Credit-Impaired Differences Between U.S. GAAP and IFRS
Credit-Impaired Differences Between U.S. GAAP and IFRS

Credit-Impaired Differences Between U.S. GAAP and IFRS

As we all know, the IASB and the FASB have issued new guidance for impairment accounting. Both IFRS 9 and ASC 326 provide specific guidance for instruments that have already suffered credit deterioration since their origination. Under U.S. GAAP, these assets are referred to as purchased credit deteriorated (PCD) assets and under IFRS, they are referred to as purchased or originated credit-impaired (POCI) assets.

We covered overviews of the impairment guidance for both IFRS 9 and ASC 326 in previous blog posts. If you need a refresher, you can review those posts:

In today’s post, we will look at the guidance specific to POCI and PCD assets and highlight the differences in accounting treatment.

Before we cover the accounting treatment, it is important that we understand the definition of POCI and PCD assets; even though the concept is similar, there is a difference in definition.

IFRS 9 defines POCI as “purchased or originated financial asset(s) that are credit-impaired on initial recognition” and indicates that “a financial asset is credit-impaired when one or more events that have a detrimental impact on the estimated future cash flows of that financial asset have occurred.”

ASC 326 defines PCD as: “acquired individual financial assets (or acquired groups of financial assets with similar risk characteristics) that, as of the date of acquisition, have experienced a more-than-insignificant deterioration in credit quality since origination.”

This difference in definition could lead to differences in instruments to which the credit-impaired guidance is applied.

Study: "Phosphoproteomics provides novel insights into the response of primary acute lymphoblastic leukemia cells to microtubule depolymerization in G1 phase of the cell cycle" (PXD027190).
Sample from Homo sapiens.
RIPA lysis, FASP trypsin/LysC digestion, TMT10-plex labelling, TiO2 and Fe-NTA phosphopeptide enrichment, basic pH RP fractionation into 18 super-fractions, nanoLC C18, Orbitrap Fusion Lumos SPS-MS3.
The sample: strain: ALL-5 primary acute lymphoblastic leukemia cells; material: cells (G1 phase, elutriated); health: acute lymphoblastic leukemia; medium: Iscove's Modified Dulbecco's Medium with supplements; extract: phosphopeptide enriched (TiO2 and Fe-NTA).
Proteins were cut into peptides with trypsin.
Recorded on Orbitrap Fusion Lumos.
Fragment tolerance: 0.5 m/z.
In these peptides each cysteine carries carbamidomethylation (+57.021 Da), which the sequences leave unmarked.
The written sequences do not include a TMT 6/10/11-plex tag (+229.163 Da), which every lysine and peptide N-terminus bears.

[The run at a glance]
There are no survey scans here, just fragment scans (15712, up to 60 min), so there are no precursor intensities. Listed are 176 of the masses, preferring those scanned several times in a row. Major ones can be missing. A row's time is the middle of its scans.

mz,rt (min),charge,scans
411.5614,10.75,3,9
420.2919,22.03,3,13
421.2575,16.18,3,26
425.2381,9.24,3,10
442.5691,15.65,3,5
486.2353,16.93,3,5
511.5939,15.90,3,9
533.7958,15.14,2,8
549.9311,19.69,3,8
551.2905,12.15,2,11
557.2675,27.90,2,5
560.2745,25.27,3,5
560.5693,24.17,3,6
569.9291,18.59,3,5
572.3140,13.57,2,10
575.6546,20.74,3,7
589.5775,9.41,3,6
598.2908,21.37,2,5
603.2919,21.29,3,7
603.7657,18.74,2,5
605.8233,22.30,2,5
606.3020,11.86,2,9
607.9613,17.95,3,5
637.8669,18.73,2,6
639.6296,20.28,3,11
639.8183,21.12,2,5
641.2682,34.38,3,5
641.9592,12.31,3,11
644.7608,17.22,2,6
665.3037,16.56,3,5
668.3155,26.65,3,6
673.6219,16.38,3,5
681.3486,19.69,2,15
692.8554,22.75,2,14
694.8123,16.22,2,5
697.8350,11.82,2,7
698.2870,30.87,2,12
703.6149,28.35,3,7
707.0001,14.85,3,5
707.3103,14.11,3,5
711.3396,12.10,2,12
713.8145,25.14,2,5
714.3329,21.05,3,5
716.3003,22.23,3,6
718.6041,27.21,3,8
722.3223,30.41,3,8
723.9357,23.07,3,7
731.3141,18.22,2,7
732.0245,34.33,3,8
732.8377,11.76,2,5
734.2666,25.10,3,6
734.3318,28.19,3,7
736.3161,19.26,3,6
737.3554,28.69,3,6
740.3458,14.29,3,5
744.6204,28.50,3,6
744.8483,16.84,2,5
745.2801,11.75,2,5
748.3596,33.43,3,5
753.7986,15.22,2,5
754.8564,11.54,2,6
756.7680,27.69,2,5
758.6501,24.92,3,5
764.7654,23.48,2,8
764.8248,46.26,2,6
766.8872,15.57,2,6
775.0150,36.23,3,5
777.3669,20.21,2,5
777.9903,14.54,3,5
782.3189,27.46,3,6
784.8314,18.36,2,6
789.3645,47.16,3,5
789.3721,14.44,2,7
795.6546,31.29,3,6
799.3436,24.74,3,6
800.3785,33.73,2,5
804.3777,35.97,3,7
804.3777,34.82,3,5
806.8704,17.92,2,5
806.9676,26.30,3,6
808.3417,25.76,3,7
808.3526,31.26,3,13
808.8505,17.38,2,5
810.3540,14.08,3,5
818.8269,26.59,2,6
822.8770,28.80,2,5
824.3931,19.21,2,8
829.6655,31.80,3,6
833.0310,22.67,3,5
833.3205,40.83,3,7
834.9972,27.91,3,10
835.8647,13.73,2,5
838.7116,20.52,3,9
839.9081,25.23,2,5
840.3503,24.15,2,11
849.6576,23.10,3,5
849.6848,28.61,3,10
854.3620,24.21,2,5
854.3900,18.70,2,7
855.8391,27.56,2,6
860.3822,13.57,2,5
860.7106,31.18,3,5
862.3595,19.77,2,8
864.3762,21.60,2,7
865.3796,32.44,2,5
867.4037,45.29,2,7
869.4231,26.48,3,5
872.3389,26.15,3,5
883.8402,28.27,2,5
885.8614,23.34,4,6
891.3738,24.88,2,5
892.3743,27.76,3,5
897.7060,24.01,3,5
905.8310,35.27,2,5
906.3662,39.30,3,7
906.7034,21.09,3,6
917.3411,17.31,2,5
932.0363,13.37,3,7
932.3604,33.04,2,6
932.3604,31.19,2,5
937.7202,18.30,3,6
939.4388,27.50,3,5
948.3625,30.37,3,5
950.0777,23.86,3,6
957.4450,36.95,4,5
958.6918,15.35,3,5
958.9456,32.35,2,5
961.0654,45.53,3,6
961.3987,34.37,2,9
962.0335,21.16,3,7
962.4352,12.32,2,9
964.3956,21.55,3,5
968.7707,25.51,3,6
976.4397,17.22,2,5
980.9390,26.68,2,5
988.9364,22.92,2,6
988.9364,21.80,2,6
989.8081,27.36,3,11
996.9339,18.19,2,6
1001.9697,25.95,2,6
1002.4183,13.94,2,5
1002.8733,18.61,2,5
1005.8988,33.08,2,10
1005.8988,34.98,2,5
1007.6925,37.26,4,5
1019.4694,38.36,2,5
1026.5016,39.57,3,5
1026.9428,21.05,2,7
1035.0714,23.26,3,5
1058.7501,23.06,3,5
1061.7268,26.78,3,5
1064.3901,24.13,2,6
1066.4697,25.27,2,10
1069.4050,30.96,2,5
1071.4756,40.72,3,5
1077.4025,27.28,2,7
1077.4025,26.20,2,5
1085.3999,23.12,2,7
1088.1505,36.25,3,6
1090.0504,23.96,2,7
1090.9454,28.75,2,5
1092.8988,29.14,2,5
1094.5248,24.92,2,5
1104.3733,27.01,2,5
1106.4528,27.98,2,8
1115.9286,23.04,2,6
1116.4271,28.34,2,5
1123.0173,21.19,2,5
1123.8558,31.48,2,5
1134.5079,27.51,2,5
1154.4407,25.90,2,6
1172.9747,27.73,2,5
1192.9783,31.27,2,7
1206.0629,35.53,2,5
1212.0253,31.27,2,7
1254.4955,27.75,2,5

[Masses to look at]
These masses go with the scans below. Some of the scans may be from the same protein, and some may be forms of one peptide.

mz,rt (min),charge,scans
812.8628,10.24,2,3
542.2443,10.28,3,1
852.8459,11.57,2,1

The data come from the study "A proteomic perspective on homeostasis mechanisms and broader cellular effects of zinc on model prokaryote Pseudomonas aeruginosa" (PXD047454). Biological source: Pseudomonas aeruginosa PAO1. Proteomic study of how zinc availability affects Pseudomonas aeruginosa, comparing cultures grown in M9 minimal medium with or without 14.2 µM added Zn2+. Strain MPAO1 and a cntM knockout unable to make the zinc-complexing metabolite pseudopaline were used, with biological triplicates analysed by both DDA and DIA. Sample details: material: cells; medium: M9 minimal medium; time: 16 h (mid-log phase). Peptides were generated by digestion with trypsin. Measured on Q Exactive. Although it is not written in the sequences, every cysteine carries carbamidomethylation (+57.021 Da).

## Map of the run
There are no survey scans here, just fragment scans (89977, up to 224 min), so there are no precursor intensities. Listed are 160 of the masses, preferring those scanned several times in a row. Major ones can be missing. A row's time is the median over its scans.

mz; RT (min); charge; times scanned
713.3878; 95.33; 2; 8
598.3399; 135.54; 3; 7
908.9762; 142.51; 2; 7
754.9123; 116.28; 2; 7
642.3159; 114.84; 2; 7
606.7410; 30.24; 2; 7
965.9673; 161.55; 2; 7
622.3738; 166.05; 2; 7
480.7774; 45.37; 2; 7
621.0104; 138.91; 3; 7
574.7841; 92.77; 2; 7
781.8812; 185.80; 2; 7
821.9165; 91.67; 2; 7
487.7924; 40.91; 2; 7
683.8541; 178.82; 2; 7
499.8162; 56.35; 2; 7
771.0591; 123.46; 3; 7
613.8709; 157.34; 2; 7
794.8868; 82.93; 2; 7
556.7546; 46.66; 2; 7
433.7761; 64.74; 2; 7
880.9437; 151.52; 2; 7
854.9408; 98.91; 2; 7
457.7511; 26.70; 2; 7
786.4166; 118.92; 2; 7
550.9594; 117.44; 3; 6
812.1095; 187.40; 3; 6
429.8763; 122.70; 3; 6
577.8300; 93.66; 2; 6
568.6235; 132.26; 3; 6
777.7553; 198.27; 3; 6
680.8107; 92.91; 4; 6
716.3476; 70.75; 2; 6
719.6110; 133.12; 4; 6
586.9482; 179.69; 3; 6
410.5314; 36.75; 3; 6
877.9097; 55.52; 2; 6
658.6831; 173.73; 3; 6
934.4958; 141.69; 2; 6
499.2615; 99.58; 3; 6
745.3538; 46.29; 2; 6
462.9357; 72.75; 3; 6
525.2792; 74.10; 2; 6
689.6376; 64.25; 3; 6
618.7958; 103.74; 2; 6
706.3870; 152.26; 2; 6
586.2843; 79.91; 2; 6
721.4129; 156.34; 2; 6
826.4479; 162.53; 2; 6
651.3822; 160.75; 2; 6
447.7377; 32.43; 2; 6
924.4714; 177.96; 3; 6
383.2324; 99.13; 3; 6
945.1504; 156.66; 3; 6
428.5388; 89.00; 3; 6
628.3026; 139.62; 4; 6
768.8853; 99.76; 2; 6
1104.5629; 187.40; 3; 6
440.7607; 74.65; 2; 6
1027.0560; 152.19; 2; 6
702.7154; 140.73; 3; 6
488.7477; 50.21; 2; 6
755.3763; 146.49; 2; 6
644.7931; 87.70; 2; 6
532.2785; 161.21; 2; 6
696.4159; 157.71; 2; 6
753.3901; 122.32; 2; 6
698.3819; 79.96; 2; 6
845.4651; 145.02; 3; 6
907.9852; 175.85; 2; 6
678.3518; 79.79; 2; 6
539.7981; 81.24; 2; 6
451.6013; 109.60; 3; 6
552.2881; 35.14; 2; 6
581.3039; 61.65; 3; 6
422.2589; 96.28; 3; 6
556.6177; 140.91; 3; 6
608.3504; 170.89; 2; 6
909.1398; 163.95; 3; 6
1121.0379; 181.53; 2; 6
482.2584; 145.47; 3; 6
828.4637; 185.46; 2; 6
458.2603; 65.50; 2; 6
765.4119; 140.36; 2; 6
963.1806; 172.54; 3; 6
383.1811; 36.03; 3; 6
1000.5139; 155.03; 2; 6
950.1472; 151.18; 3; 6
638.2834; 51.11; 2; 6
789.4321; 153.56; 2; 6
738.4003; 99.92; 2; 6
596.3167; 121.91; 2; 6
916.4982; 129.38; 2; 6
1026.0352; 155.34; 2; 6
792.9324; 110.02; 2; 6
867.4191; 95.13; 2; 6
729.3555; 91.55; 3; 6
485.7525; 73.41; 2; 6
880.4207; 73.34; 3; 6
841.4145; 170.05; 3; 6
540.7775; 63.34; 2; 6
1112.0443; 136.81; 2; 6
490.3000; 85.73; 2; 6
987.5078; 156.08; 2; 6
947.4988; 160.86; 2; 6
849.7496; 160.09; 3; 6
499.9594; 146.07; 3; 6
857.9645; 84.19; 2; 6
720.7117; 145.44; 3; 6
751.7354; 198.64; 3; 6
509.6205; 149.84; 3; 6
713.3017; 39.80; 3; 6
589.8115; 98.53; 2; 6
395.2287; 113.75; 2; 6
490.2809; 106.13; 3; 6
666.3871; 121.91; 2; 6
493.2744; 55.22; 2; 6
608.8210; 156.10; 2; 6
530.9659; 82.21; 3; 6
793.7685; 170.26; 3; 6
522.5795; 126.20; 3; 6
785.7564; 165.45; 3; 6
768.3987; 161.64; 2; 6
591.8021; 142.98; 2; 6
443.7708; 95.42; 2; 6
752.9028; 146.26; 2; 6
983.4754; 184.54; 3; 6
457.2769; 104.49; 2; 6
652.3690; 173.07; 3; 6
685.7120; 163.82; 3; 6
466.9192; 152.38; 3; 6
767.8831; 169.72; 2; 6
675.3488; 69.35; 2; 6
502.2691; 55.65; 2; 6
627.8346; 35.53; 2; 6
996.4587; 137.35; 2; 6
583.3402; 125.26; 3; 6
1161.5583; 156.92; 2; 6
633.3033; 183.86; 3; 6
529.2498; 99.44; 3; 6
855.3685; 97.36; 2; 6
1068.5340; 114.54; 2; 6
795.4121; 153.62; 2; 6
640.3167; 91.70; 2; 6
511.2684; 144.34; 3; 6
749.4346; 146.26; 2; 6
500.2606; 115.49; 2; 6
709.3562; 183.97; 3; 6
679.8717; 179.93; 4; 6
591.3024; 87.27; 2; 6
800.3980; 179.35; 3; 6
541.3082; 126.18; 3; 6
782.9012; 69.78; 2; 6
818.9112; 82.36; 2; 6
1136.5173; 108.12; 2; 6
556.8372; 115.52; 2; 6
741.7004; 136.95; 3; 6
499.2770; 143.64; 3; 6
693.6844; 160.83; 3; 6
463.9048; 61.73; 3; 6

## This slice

Accounting for POCI vs PCD assets

The FASB and IASB have different accounting models for POCI and PCD assets. U.S. GAAP has simplified the accounting from the pre-ASC 326 guidance (we have a blog post, ASC 326: Accounting for Purchased Assets with Credit Deterioration, if you want to read more about just the U.S. GAAP changes).

Under IFRS 9, no allowance is recorded when a POCI asset is initially recognized. Under ASC 326, an initial allowance is required to be estimated and recorded and it is added to the purchase price rather than being reported as a credit loss expense. 

To illustrate the difference in initial recognition between IFRS and U.S. GAAP, take a look at the following example. 

Under IFRS 9, the POCI loan would be recorded as follows:

Dr.    POCI Loans       $10,000,000

            Cr. Cash                                 $10,000,000

Whereas, under ASC 326, an allowance is required to be recognized, so the entry would be: 

Dr.    PCD Loans        $13,000,000

            Cr. Cash                                 $10,000,000

            Cr. Loss Allowance                 $  3,000,000   

Under IFRS 9, at each subsequent reporting date, the cumulative changes in lifetime expected credit losses since initial recognition, discounted at the credit-impaired effective interest rate is recognized as a loss allowance. The amount of any change in lifetime expected credit losses is recognized as an impairment gain or loss. Favorable changes in lifetime expected credit losses are not limited to the reversal of previously recognized impairment losses.

 Under ASC 326, at each subsequent reporting date, both favorable and unfavorable changes in the allowance for credit losses are recorded as a credit loss expense. 

There is also a difference in the accounting for interest recognition. Under IFRS 9, the credit-adjusted EIR is applied to the amortized cost, whereas, under ASC 325, generally, the effective interest rate is applied to the gross carrying amount.

Using the same example from above, you can see the difference in the pattern of interest recognition illustrated below, where under IFRS the amortized cost is accreted to the expected cash flows and under U.S. GAAP, the grossed-up asset is accreted to the contractual cash flows.

Disclaimer  

This post is published to spread the love of GAAP and provided for informational purposes only. Although we are CPAs and have made every effort to ensure the factual accuracy of the post as of the date it was published, we are not responsible for your ultimate compliance with accounting or auditing standards and you agree not to hold us responsible for such. In addition, we take no responsibility for updating old posts, but may do so from time to time.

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